Well, I started this week with feeling I was single-handedly going to save this plan because I secured as much free fill dirt as we could want right outside the school gate. I don't call this soil because I don't think of it as vital, alive medium. But, in truth it really is soil. Let me back up. I left off a month ago writing about how exhausted I was. I also wrote about how I was so stressed with the lack of parent volunteer involvement. Just three weeks ago I showed up for a work day I'd planned through the PTA and only 3 others showed. Two had to leave within the first 2 hours. The third was a wonderful volunteer who wanted to take over this garden plan and rent the equipment, haul the dirt and make it happen. I introduced the plan creator and this enthusiastic working mom. I asked them to take the lead as I was getting out of town company. Didn't happen. This mom was called in the last several weeks to her job over the weekend. Without equipment or fill dirt to create the rolling hills - nothing could be done.

Then school was off for spring break and the streets all around my trailer park were torn apart with heavy equipment beeping all day every day. It seems that the sidewalks planned for years to address safety issues for kids walking to school were finally being created. One day I approached the earth moving supervisor and asked if they might simply haul the fill dirt up to the garden area where we want this new expanded garden. It took a day and my writing out a receipt, but we got a personable young man all to ourselves (Chief Treehugger and I, the only constants in the school garden program) to dump dirt. I had raced around with CT marking coordinate points, based on the above plan. We marked these points with stakes, connected them with caution tape planted tall colored stakes where the trees would be planted at the apex of each mound and watched the dirt pile up. A note on scale. The turquoise fence is 6' at the height of the curve. Yes, these are mountains.

This was a week ago and each day I opened the gate and then spent most of the day waiting for the young man in the Bobcat TM because I refused to push the dirt around with a shovel. CT and the garden plan creator both worked really hard for several days shoveling dirt. I watched and did minor tasks.  I was bound and determined not to exhaust myself past the point again. It just wouldn't make sense for me to injure myself or again become bone weary.  Besides, that little fossil fuel fired machine works miracles!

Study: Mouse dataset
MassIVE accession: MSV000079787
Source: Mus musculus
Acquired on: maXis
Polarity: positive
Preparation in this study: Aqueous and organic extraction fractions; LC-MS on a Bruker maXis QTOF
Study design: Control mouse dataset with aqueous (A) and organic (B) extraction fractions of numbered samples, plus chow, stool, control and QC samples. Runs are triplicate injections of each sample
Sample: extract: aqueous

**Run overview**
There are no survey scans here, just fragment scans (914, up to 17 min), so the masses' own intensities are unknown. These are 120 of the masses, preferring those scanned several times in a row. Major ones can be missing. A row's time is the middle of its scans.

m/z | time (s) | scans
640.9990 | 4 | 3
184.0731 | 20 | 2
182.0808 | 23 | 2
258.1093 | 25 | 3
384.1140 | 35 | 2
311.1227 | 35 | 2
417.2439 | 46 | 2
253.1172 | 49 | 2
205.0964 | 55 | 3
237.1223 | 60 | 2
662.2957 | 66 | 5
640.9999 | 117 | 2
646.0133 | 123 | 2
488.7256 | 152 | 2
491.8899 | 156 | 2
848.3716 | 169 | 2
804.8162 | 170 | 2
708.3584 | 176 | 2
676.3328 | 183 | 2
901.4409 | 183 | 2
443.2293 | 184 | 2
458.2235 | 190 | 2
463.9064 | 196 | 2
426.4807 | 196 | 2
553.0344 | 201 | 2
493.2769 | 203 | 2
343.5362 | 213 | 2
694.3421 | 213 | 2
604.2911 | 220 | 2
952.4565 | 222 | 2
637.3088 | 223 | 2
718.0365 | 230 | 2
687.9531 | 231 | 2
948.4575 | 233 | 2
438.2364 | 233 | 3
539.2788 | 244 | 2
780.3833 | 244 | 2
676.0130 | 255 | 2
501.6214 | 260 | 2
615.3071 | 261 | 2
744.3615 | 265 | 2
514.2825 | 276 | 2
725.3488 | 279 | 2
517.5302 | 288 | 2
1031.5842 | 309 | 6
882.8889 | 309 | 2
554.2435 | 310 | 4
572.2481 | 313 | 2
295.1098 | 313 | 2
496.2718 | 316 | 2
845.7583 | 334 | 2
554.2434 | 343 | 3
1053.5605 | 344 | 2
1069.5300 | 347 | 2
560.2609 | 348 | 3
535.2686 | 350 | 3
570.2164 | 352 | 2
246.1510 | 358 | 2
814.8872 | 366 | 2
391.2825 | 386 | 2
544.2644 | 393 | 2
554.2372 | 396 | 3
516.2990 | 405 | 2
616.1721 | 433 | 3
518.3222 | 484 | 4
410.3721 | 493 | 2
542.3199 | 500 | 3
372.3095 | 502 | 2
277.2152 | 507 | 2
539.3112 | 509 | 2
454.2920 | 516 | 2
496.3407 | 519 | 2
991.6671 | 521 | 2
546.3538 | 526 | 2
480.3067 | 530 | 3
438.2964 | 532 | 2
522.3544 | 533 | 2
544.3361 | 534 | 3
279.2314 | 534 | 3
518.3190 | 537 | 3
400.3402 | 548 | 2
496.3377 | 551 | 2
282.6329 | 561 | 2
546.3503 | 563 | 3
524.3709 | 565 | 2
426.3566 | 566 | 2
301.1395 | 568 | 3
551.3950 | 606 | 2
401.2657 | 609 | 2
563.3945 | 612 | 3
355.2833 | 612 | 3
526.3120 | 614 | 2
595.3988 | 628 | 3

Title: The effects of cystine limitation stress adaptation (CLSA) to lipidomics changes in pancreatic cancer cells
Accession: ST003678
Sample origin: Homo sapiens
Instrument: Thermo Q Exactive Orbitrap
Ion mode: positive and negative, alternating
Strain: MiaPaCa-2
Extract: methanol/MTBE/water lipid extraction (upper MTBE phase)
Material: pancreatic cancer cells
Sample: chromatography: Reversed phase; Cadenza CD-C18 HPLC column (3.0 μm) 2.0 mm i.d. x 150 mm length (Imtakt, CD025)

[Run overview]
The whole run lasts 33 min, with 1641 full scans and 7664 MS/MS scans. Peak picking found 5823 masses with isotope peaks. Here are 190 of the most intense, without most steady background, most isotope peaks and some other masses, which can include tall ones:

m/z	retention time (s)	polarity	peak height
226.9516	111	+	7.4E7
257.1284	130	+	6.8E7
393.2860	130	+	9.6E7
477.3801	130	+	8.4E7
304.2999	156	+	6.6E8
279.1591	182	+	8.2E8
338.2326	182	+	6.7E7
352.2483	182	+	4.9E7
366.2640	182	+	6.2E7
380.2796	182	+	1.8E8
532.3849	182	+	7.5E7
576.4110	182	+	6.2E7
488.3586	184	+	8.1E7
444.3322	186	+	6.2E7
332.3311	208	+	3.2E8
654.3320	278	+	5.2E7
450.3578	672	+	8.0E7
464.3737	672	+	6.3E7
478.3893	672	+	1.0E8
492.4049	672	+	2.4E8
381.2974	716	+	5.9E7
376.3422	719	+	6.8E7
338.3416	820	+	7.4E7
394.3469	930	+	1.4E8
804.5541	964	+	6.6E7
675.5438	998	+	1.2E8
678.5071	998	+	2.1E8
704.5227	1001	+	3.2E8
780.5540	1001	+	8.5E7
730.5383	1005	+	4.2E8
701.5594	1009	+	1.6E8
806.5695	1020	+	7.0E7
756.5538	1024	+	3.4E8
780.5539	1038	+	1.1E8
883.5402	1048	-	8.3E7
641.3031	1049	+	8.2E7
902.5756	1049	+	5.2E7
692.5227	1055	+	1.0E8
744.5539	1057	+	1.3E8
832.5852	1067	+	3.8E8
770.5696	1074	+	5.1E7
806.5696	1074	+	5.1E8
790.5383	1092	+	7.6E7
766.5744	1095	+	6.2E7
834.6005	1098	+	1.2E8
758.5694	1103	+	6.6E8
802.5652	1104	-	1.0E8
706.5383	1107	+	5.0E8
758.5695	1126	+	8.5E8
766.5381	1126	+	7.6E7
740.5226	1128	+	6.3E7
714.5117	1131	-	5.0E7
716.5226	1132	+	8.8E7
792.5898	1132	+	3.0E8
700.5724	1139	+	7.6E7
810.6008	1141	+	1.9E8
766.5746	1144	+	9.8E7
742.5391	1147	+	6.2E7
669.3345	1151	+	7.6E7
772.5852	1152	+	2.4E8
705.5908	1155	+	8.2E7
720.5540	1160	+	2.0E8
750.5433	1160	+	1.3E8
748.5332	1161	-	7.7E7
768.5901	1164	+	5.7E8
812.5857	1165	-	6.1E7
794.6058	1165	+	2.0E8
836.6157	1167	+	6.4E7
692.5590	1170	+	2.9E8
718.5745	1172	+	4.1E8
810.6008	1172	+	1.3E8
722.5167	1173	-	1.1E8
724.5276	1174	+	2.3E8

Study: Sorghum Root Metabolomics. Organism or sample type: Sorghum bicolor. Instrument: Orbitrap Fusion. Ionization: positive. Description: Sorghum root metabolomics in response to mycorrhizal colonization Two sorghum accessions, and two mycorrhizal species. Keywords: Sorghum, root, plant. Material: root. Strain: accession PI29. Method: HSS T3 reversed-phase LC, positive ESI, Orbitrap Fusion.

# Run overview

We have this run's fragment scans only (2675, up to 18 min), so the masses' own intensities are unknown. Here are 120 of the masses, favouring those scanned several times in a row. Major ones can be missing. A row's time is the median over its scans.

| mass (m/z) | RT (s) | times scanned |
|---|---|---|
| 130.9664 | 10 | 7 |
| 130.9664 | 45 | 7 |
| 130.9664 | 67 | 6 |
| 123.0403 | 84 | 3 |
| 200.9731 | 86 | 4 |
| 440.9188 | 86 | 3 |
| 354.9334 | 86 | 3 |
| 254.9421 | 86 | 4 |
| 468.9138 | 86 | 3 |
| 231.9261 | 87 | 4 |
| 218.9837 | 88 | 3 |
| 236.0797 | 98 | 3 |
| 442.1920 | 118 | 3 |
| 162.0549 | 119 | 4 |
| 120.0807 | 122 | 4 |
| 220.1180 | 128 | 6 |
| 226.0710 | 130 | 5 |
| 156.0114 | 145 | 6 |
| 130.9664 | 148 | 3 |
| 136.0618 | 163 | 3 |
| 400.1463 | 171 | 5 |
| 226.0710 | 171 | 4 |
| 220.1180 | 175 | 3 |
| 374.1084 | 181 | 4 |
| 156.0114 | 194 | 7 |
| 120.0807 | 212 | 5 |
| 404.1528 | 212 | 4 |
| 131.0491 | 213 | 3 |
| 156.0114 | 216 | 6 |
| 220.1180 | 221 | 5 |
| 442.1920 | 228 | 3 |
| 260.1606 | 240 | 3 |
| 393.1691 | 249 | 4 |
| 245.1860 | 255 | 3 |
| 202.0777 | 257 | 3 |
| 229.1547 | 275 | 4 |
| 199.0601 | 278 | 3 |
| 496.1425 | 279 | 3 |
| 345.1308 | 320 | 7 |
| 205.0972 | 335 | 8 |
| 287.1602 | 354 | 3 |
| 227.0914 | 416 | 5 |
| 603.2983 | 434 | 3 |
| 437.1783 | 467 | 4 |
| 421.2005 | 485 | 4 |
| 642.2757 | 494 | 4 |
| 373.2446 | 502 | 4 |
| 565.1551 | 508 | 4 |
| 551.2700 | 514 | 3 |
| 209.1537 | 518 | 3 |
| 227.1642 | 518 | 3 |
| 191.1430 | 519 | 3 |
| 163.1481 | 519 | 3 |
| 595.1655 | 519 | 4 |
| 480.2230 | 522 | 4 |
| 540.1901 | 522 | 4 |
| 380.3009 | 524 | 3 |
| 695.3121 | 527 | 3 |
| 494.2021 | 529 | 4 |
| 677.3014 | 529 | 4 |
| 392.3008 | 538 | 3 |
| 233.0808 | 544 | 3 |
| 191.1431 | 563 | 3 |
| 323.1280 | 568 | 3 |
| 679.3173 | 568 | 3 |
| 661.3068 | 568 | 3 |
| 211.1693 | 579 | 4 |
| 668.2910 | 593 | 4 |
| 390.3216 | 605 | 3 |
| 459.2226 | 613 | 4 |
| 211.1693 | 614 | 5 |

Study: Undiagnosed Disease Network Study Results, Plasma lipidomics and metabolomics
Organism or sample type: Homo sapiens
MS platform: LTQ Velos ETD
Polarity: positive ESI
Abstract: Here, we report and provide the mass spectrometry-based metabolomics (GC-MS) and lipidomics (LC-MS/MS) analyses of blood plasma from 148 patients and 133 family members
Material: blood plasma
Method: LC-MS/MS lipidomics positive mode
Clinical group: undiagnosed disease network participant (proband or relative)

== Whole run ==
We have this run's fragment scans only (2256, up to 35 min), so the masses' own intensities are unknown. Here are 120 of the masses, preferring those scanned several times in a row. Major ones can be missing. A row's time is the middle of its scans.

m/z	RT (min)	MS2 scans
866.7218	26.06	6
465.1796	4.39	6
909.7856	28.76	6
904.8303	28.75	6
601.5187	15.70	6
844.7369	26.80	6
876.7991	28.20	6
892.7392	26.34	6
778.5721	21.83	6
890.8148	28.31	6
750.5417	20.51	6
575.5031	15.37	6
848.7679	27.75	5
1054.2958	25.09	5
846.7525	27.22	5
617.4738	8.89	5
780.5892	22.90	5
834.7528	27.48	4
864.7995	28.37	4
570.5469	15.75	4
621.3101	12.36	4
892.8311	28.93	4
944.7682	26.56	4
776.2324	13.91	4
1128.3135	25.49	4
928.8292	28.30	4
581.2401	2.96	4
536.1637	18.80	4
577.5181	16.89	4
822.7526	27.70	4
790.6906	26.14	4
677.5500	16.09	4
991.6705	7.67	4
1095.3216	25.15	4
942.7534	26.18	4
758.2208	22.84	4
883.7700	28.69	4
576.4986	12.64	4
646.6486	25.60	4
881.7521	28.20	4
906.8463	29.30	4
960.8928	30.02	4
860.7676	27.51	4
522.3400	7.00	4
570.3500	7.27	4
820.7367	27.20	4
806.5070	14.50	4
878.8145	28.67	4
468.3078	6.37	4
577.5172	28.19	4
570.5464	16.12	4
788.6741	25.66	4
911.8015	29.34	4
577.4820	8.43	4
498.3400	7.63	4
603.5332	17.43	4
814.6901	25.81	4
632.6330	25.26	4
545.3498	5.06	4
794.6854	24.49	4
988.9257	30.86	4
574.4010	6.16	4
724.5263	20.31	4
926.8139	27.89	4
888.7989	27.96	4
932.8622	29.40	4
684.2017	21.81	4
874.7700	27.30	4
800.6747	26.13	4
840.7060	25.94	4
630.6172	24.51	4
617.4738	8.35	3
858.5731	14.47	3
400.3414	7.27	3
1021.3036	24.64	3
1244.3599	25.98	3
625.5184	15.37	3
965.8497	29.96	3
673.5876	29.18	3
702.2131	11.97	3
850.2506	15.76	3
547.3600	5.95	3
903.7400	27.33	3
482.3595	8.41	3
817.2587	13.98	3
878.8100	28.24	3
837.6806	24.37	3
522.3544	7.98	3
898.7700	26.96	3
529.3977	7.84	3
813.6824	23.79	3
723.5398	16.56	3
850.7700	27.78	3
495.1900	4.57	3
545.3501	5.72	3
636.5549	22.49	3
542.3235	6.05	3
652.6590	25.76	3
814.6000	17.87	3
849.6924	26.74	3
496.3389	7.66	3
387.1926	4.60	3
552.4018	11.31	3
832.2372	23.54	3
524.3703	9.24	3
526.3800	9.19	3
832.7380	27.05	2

Oh, and CT and I raced around and placed wet cardboard over the grass and straw down along a strip beside another building. This zone will be for our sunflower planting project. This modified sheet mulching experiement was my quick decision to utilize more of the free dirt. I admit it - I got dirt greed.  This is why we now have too much dirt and not enough shaped beds.

Let me put another perspective on this big, dramatic garden building. In just 6 days the school will be visited by 1,000's of visitors for the annual garden tour. Hells, bells. It is essentially CT and I to do all the prep work. The plan's creator will be involved and work hard. But, she has little kids and a husband.

My observation these last nine months is that women are way, way over-extended and over-scheduled. I know this old woman ends up doing too much of the physical work. Where is the muscle? (I'll admit that CT breaks the mold as a man giving unstintingly. He is a very rare bird.) Yesterday I watched more than a dozen men devote themselves to drilling little boys in how to win at baseball. I ached to approach these guys and beg them to each donate a half hour, one wheel barrel load, whatever . . . I wanted to confront them with this example they set for these little boys. Games rule. All free time is for entertainment.

Not one of the 15 or more men stopped and even asked what these women were doing with these mountains. I take that back. One dad ranted at seeing the dirt being dropped at the garden. He was outraged that the gopher holes dot the field and that is where the dirt should be hauled - because they spend (big dollar amount) to use the field. He was pissed. Another dad simply tossed orange peels on the pile. I did approach him. I pointed out the compost bin and asked the sons if they remember me from collecting their lunch scraps. The man looked at me like I was dog shit.
Oh, and the relocated pile of compost we'd asked the man on the Bobcat to move hit a sprinkler head and tore up the lawn. The compost pile blew apart like a volcano. Yikes. This will bring out the ire of the school district's facility staff. Whoops. Oh, and the capital project, the monster sidewalk, street, parking lot construction will not be done in time for school reopening. Whoops.